For the next step, make sure you have oiled up the O-Rings (any that you see and can find on the hoses) with some oil, if you can get your hands on new a/c o-rings, even better! Put the o-rings back in place once they have been oiled.
Now that everything'* been flushed, drop in the oil for the compressor into the compressor'* suction port. (I'm at the library here at Virginia Tech between classes so i dont have the exact amount of oil to put in, i BELIEVE it is 8 oz but don't quote me, i'll get you a better figure later tonight when i get to my appartment where i have a shop manual, in fact since my manual is for my '87 i recommend you get the amount of oil from someone else------------)
As soon as you put the oil in, mount all the lines on the compressor to make sure nothing else gets in.
Now move on to the accumulator, drop in the correct amount of oil for the accumulator (4 oz i believe SOMEONE ELSE CONFIRM THIS FIRST!!), and mount that immediately as well.
Now your system should be nice and closed and nothing should be getting in or out.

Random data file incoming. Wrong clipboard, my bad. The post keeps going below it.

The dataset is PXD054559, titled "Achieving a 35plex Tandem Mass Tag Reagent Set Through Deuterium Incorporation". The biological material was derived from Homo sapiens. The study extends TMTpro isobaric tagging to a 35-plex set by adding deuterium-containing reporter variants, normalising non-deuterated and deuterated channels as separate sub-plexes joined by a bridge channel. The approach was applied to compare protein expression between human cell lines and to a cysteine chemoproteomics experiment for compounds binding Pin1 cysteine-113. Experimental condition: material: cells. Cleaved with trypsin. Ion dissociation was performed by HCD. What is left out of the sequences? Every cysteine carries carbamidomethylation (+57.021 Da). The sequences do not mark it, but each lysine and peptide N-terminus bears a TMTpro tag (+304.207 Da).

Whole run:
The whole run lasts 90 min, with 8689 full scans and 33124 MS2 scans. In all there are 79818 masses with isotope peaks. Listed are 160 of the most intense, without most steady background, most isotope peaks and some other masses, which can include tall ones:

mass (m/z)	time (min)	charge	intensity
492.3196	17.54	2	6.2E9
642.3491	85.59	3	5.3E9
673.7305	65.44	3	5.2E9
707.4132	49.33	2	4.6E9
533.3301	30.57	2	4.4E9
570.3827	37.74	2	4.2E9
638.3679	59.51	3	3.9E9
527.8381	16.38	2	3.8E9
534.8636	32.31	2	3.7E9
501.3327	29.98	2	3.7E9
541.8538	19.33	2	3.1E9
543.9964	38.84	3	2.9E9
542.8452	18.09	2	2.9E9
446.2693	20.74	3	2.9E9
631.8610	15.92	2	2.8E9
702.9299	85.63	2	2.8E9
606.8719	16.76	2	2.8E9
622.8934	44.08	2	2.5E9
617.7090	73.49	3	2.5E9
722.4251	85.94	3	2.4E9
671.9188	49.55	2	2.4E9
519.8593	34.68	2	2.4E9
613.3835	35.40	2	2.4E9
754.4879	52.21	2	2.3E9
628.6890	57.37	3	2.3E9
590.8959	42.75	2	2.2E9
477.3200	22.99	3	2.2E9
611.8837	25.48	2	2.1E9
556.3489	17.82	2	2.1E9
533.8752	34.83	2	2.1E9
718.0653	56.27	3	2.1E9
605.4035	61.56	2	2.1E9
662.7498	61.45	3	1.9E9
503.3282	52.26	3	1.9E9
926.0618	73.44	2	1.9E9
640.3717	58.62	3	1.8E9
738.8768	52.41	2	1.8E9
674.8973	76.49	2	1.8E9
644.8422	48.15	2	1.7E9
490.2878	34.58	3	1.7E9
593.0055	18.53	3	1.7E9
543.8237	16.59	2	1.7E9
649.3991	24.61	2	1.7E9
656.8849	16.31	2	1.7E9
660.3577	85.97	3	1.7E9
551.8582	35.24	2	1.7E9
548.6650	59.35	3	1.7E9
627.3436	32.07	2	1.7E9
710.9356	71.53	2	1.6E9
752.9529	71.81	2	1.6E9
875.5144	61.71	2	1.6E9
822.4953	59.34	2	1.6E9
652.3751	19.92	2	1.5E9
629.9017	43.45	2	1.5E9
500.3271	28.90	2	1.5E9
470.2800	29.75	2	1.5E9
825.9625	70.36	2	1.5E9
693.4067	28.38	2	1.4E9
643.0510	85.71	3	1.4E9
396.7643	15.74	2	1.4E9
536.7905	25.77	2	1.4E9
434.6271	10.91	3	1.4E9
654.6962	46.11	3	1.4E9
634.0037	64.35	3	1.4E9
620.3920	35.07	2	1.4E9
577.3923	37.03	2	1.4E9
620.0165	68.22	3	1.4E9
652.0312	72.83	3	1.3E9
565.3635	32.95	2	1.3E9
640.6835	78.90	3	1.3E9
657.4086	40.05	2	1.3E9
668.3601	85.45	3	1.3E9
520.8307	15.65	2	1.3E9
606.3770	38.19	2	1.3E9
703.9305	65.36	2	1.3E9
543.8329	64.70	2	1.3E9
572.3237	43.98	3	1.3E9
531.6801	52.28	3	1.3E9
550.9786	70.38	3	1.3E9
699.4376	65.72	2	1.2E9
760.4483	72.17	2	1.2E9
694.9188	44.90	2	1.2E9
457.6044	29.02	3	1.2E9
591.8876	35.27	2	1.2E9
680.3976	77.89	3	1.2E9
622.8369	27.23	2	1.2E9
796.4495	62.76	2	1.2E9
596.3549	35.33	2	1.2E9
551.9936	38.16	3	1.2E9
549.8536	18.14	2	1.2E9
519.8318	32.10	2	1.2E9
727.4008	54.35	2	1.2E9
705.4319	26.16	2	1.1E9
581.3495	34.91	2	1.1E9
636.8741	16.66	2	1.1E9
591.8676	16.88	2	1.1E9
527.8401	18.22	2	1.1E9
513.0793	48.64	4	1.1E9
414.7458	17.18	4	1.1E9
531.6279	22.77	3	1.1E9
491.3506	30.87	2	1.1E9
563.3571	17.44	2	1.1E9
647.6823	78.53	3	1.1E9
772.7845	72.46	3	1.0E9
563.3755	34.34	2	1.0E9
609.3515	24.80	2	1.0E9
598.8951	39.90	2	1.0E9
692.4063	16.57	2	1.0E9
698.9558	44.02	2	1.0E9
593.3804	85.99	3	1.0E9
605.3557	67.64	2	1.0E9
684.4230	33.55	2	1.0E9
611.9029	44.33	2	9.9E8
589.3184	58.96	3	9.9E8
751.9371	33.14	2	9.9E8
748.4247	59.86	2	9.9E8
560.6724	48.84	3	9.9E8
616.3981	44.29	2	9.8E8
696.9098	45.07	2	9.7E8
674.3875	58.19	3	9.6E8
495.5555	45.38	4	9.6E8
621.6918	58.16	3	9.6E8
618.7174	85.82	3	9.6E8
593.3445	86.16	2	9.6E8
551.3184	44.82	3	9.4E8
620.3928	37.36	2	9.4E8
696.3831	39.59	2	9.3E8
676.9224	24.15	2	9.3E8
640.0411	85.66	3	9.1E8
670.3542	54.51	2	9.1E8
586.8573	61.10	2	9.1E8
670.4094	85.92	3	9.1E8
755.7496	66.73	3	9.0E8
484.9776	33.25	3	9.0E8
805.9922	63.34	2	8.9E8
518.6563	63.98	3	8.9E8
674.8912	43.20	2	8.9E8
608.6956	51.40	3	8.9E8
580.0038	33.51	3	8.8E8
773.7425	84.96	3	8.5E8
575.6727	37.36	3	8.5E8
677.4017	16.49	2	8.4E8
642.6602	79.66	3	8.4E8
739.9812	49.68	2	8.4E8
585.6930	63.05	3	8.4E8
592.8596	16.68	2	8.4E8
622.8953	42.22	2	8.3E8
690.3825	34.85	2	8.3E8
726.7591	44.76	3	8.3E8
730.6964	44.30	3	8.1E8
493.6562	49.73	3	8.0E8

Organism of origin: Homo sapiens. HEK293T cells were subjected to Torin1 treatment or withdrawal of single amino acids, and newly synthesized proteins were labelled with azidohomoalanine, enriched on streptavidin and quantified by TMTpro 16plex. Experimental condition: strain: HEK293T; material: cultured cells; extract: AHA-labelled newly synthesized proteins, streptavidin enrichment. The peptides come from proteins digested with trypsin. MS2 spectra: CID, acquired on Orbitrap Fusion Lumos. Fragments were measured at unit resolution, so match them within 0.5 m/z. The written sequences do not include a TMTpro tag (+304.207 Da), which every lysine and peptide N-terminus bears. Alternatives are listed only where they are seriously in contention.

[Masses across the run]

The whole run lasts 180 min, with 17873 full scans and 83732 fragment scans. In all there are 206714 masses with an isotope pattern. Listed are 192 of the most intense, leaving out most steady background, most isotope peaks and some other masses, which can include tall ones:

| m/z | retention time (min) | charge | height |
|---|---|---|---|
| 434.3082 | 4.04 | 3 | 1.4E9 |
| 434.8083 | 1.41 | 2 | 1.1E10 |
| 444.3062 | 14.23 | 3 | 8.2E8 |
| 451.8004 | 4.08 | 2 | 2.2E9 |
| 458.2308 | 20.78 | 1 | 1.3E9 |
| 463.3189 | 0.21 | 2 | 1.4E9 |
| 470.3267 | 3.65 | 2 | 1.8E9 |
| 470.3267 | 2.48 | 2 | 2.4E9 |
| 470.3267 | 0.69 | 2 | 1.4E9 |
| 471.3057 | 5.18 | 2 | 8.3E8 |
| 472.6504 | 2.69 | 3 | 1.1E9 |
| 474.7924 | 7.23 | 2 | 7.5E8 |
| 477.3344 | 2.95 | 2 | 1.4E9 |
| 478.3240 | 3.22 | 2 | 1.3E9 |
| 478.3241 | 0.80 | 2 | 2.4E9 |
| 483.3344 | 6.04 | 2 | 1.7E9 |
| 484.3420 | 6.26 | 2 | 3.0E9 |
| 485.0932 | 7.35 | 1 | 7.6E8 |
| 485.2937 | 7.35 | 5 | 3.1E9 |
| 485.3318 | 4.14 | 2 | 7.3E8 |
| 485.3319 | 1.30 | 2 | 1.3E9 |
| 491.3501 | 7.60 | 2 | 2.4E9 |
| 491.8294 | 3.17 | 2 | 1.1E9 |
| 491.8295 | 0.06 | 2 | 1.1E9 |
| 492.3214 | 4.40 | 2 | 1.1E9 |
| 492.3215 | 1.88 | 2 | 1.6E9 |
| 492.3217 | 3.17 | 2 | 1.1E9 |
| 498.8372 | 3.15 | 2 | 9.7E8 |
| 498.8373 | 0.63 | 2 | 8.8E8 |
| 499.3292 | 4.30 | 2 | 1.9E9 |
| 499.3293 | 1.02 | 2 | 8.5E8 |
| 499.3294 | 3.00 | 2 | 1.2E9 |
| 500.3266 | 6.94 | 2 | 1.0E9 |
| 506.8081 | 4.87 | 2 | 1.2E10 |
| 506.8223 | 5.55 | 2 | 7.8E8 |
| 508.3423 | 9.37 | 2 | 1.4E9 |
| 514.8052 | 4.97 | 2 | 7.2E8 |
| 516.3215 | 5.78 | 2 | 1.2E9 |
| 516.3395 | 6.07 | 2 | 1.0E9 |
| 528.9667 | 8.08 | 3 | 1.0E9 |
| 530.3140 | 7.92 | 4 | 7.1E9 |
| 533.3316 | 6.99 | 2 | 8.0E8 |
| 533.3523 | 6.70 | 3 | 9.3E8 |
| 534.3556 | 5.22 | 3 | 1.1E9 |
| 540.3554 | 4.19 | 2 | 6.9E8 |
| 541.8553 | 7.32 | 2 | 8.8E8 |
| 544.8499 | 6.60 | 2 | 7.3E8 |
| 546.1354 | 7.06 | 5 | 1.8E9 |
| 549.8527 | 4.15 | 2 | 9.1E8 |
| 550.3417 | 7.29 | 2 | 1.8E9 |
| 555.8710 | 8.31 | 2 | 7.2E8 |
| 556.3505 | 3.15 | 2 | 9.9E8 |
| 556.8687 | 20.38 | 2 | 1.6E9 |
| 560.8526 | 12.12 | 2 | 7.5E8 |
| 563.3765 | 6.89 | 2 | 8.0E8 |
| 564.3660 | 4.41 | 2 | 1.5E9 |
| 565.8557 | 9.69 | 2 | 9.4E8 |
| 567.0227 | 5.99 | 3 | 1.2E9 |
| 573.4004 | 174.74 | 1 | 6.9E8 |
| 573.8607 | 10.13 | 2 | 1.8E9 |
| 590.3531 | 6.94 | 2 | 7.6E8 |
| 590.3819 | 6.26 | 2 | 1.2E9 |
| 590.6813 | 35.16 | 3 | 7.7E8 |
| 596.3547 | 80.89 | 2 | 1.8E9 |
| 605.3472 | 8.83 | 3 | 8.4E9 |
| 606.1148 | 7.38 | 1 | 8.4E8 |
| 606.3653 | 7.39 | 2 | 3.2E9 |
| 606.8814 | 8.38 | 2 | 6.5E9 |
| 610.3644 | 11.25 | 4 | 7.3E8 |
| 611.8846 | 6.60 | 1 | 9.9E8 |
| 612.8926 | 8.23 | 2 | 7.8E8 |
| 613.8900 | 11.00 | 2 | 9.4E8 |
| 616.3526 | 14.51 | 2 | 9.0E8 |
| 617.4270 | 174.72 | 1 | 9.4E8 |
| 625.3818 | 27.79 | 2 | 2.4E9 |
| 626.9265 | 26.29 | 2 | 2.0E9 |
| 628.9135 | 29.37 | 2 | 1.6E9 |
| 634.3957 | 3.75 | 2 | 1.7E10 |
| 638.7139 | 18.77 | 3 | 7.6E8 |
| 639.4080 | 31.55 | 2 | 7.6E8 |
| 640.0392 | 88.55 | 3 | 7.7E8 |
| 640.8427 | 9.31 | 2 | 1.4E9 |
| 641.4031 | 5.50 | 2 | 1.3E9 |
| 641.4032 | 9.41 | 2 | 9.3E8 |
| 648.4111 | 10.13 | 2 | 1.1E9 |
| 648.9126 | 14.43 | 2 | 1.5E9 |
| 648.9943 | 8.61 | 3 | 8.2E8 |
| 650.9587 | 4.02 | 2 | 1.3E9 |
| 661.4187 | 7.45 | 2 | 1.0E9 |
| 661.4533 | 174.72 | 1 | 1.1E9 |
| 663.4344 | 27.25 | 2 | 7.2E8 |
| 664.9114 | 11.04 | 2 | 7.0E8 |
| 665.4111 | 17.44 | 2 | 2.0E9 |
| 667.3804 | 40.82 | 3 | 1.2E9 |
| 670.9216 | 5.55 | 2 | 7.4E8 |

Next step is evacuating the system--
You will need a vacuum pump to evacuate the system. Vacuum the system down via the low pressure valve to (WILL GET YOU THIS FIGURE LATER TONIGHT). Once the system is vacuumed down to this pressure, disconnect the vacuum pump and let the system sit for ~45 minutes.
After 45 minutes, check the pressure of the system, it should not have changed from when you removed the vac. pump. If it has changed (I.e. pressure gone up), you have a leak somewhere (proceed to curse at that point!) Fix any leaks if your pressure doesn't stay down, iif you can't fix the leaks, i dont think i have to tell you that your system won't be blowin cold (or probably even running) for that long.
Next you have to turn the compressor a good 10+ times by hand. Be sure you turn not just the compressor pulley but the clutch itself. (it should be somewhat hard to turn it, the pulley on the other hand should turn with very little effort) There is a tool available to help you turn the compressor, i find that i can t urn my new compressor by hand so I don't need a tool but some people do need that tool (The tool is sorta like a Y shaped wrench that grabs on to the couple of screws on the compressor'* clutch so you can turn it easier, i believe it to be available for rent or purchase at many chain parts stores).